The Dorchester Alcohol and Drug Commission (DADC) is the county’s lifeline to anyone battling substance abuse. When someone takes hold of that lifeline they are met by a staff of experienced counselors, some of them have personally overcome the disease of addiction.

Vinnie Russell, 65, works as a certified peer support specialist at the DADC, she even came out of retirement to take on the role because she feels led to help others defeat addiction. The journey through recovery is familiar to her because she was once addicted to alcohol and opioids. “My life was in a downward spiral and I couldn’t stop the compulsion and obsession to use,” Russell said.

In that moment many people feel ashamed, embarrassed and confused. Russell said the worst part is that most people think they can overcome the addiction on their own. She learned the hard way that everyone needs support to get sober again.

After inpatient treatment followed by a twelve step program at a recovery center in Baltimore, where she was living at the time, Russell was finally clean. Her story has a happy ending but Russell’s greatest regret is that she missed out on much of her daughter’s childhood due to those years of battling addiction.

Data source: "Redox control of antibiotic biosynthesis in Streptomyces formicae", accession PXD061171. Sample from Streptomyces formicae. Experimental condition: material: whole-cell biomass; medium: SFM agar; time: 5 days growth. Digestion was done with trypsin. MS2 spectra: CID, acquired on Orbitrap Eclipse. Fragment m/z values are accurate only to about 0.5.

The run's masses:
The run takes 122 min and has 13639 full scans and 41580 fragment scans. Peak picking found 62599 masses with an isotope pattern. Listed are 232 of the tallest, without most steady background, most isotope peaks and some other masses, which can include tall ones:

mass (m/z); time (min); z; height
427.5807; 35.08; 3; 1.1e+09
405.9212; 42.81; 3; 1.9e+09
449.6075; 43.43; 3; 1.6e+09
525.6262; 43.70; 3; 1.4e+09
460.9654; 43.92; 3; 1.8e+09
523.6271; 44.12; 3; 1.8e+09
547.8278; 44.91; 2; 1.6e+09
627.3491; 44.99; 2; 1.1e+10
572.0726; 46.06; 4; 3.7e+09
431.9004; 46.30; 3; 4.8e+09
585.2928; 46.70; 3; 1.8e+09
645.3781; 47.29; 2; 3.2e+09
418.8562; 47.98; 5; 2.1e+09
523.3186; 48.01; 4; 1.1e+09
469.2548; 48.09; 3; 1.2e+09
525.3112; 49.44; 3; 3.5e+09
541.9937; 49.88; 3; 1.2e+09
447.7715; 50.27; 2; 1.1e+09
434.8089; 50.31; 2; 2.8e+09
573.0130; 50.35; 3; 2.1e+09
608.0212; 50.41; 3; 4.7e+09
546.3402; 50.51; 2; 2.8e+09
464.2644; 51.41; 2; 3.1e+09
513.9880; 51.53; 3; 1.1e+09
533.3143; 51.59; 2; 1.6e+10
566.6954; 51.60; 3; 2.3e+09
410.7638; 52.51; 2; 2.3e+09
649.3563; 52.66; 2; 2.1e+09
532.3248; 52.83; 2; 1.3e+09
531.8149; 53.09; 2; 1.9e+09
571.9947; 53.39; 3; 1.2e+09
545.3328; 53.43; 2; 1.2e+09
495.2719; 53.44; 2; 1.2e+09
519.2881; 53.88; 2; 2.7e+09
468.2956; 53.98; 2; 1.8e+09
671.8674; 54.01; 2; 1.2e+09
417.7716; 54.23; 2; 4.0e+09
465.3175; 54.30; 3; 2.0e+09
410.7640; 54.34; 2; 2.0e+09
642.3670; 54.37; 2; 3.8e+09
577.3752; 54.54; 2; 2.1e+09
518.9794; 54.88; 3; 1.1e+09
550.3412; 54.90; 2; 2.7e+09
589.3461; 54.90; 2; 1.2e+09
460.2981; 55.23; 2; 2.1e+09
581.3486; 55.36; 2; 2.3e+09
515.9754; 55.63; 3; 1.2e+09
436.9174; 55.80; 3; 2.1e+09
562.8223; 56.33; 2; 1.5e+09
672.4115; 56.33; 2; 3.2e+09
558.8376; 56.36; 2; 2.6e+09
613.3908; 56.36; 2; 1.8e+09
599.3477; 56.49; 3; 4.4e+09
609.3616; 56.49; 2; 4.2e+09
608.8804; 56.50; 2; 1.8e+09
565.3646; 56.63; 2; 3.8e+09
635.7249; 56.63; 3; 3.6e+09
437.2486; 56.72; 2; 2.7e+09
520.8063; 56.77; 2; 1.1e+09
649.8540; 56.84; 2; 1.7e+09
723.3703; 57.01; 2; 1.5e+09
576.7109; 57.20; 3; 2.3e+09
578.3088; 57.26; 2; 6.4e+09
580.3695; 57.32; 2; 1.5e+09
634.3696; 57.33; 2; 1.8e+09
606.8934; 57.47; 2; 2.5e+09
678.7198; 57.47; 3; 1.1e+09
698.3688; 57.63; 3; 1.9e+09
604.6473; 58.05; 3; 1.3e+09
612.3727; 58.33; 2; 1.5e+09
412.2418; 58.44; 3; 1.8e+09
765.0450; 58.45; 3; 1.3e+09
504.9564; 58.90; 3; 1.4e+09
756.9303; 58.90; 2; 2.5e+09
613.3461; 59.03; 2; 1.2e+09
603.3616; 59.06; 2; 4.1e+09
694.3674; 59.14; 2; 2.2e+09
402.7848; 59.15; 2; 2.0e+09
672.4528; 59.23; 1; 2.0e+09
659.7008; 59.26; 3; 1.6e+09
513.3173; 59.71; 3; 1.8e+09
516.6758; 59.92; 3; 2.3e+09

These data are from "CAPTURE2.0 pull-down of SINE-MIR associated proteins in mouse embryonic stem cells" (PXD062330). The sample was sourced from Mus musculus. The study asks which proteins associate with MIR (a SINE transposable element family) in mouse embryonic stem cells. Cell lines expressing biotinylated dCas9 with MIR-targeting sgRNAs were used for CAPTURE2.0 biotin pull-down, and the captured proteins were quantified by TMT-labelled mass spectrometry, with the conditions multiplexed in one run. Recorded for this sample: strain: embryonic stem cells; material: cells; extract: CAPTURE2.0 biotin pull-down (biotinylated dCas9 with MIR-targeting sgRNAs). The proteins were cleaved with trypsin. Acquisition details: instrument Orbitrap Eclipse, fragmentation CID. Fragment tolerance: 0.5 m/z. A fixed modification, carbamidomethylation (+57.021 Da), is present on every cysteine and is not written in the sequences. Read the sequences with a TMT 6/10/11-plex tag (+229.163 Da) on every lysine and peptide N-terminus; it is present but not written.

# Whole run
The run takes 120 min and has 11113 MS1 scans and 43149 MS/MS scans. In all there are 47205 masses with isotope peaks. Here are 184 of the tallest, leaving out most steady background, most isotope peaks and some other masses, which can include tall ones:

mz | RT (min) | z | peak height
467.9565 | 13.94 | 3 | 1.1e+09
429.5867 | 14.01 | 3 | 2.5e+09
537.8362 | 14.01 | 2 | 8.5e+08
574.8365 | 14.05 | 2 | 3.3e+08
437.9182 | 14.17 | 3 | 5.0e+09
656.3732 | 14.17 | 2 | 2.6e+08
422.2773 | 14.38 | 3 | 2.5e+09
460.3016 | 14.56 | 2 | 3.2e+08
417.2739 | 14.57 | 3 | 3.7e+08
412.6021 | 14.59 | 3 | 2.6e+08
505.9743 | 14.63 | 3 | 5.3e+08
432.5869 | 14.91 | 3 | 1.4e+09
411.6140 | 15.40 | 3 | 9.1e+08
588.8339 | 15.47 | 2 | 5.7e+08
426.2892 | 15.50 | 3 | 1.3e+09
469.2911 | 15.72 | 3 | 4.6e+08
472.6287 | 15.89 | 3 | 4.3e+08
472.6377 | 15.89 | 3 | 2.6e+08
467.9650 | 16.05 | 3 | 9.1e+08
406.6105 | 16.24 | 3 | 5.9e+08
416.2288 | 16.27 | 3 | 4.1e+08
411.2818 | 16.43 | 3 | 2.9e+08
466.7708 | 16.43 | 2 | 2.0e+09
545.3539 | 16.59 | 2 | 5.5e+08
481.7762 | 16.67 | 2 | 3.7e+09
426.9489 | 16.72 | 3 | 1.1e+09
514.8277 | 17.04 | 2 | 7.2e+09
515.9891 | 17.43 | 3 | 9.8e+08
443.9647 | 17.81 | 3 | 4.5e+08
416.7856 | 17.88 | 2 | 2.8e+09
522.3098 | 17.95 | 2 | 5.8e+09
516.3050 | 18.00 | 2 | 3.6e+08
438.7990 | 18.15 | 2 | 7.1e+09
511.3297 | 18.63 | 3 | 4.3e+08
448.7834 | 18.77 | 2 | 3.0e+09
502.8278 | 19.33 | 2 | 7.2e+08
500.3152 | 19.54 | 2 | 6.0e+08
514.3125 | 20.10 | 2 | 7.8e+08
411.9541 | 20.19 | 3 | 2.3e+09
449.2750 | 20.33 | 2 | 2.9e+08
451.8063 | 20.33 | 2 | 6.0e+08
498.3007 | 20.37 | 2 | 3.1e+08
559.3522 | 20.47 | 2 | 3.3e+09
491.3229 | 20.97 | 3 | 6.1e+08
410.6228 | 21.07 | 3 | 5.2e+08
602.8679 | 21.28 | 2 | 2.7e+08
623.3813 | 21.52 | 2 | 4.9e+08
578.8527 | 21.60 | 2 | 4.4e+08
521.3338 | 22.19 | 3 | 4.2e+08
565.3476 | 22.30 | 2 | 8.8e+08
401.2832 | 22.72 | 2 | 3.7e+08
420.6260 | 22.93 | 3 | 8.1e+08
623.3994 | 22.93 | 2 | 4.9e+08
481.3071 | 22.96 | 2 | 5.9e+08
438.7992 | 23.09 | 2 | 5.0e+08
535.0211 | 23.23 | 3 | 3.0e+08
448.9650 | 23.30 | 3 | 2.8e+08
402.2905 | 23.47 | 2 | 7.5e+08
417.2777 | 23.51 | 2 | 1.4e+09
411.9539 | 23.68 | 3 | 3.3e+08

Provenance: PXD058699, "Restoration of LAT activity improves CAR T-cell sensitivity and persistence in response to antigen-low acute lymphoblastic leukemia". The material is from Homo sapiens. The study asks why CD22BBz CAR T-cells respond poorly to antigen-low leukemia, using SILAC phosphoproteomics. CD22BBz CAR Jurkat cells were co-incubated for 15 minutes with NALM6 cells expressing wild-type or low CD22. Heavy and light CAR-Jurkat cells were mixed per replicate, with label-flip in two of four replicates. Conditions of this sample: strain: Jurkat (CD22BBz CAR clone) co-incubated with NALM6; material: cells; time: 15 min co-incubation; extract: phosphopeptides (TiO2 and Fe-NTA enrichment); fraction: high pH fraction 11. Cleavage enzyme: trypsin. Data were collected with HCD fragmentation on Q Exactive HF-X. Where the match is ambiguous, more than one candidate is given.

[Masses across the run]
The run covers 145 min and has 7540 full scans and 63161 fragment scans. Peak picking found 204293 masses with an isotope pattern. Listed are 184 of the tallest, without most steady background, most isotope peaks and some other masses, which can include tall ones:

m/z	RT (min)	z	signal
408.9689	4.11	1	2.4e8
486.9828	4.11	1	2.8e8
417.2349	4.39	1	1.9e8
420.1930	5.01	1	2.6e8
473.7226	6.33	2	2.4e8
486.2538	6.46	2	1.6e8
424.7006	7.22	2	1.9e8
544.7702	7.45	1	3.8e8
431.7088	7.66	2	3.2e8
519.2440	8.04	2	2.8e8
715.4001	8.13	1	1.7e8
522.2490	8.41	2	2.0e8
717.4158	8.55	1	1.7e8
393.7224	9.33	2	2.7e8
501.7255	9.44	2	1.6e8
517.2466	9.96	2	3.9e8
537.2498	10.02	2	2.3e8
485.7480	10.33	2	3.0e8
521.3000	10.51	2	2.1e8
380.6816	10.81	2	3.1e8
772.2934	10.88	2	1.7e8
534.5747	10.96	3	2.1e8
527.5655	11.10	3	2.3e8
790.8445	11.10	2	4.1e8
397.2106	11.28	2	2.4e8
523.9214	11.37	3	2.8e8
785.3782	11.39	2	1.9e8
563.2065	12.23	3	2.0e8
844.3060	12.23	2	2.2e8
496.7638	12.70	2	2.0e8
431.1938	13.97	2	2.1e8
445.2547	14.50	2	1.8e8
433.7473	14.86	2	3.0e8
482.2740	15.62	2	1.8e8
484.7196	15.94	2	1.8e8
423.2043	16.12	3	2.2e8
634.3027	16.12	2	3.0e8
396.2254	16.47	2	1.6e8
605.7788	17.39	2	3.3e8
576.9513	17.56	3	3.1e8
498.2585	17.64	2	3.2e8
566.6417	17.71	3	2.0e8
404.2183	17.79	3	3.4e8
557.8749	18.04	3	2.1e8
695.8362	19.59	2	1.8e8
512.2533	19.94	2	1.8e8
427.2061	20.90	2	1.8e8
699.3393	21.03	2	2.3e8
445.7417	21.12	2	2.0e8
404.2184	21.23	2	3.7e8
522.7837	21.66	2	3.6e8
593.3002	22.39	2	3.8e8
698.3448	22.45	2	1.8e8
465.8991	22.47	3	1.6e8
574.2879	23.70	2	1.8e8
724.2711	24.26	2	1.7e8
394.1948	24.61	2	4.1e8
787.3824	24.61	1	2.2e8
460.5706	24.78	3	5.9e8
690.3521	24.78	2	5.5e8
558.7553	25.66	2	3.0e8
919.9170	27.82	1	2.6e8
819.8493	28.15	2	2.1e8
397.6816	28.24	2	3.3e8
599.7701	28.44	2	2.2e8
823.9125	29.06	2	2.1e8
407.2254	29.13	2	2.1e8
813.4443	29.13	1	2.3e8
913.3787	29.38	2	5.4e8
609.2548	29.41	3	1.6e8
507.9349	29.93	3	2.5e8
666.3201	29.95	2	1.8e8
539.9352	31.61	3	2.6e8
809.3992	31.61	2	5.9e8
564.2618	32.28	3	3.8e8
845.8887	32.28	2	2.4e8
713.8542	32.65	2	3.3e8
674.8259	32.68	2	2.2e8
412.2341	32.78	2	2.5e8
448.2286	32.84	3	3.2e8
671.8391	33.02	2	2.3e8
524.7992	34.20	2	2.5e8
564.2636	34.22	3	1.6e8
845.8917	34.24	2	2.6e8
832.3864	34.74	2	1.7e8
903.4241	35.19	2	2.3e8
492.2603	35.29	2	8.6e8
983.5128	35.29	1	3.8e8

After restoring her health she was able to reconnect with her daughter and today they have a great relationship. She’s also able to be a loving grandmother for two granddaughters and one great-grandson. Now she guides others through their journey by helping them attend intensive outpatient programs and motivational recovery groups offered here at the DADC.

The Low Country, like all other communities across the United States, is facing a serious public health crisis due to the abuse of opioids including prescription drugs and heroin. According to the Centers for Disease Control and Prevention, in 2016 there were more than 63,300 drug overdose deaths in the United States. In 2016, the age-adjusted rate of drug overdose deaths was more than three times the rate it was in 1999.

The DADC also works to prevent addiction long before it can become a problem. Prevention services offered include risk reduction programs such as Life Skills Training for middle school students and the PREP (Palmetto Retailers Education Program) designed for businesses and their employees. These programs help youth and adults identify risk factors that might trigger the use of tobacco, alcohol and other drugs.

The Dorchester Alcohol and Drug Commission is located at 500 N Main Street in downtown Summerville. For information on resources go to 211.org or call 843-871-4790or 843-871-4793.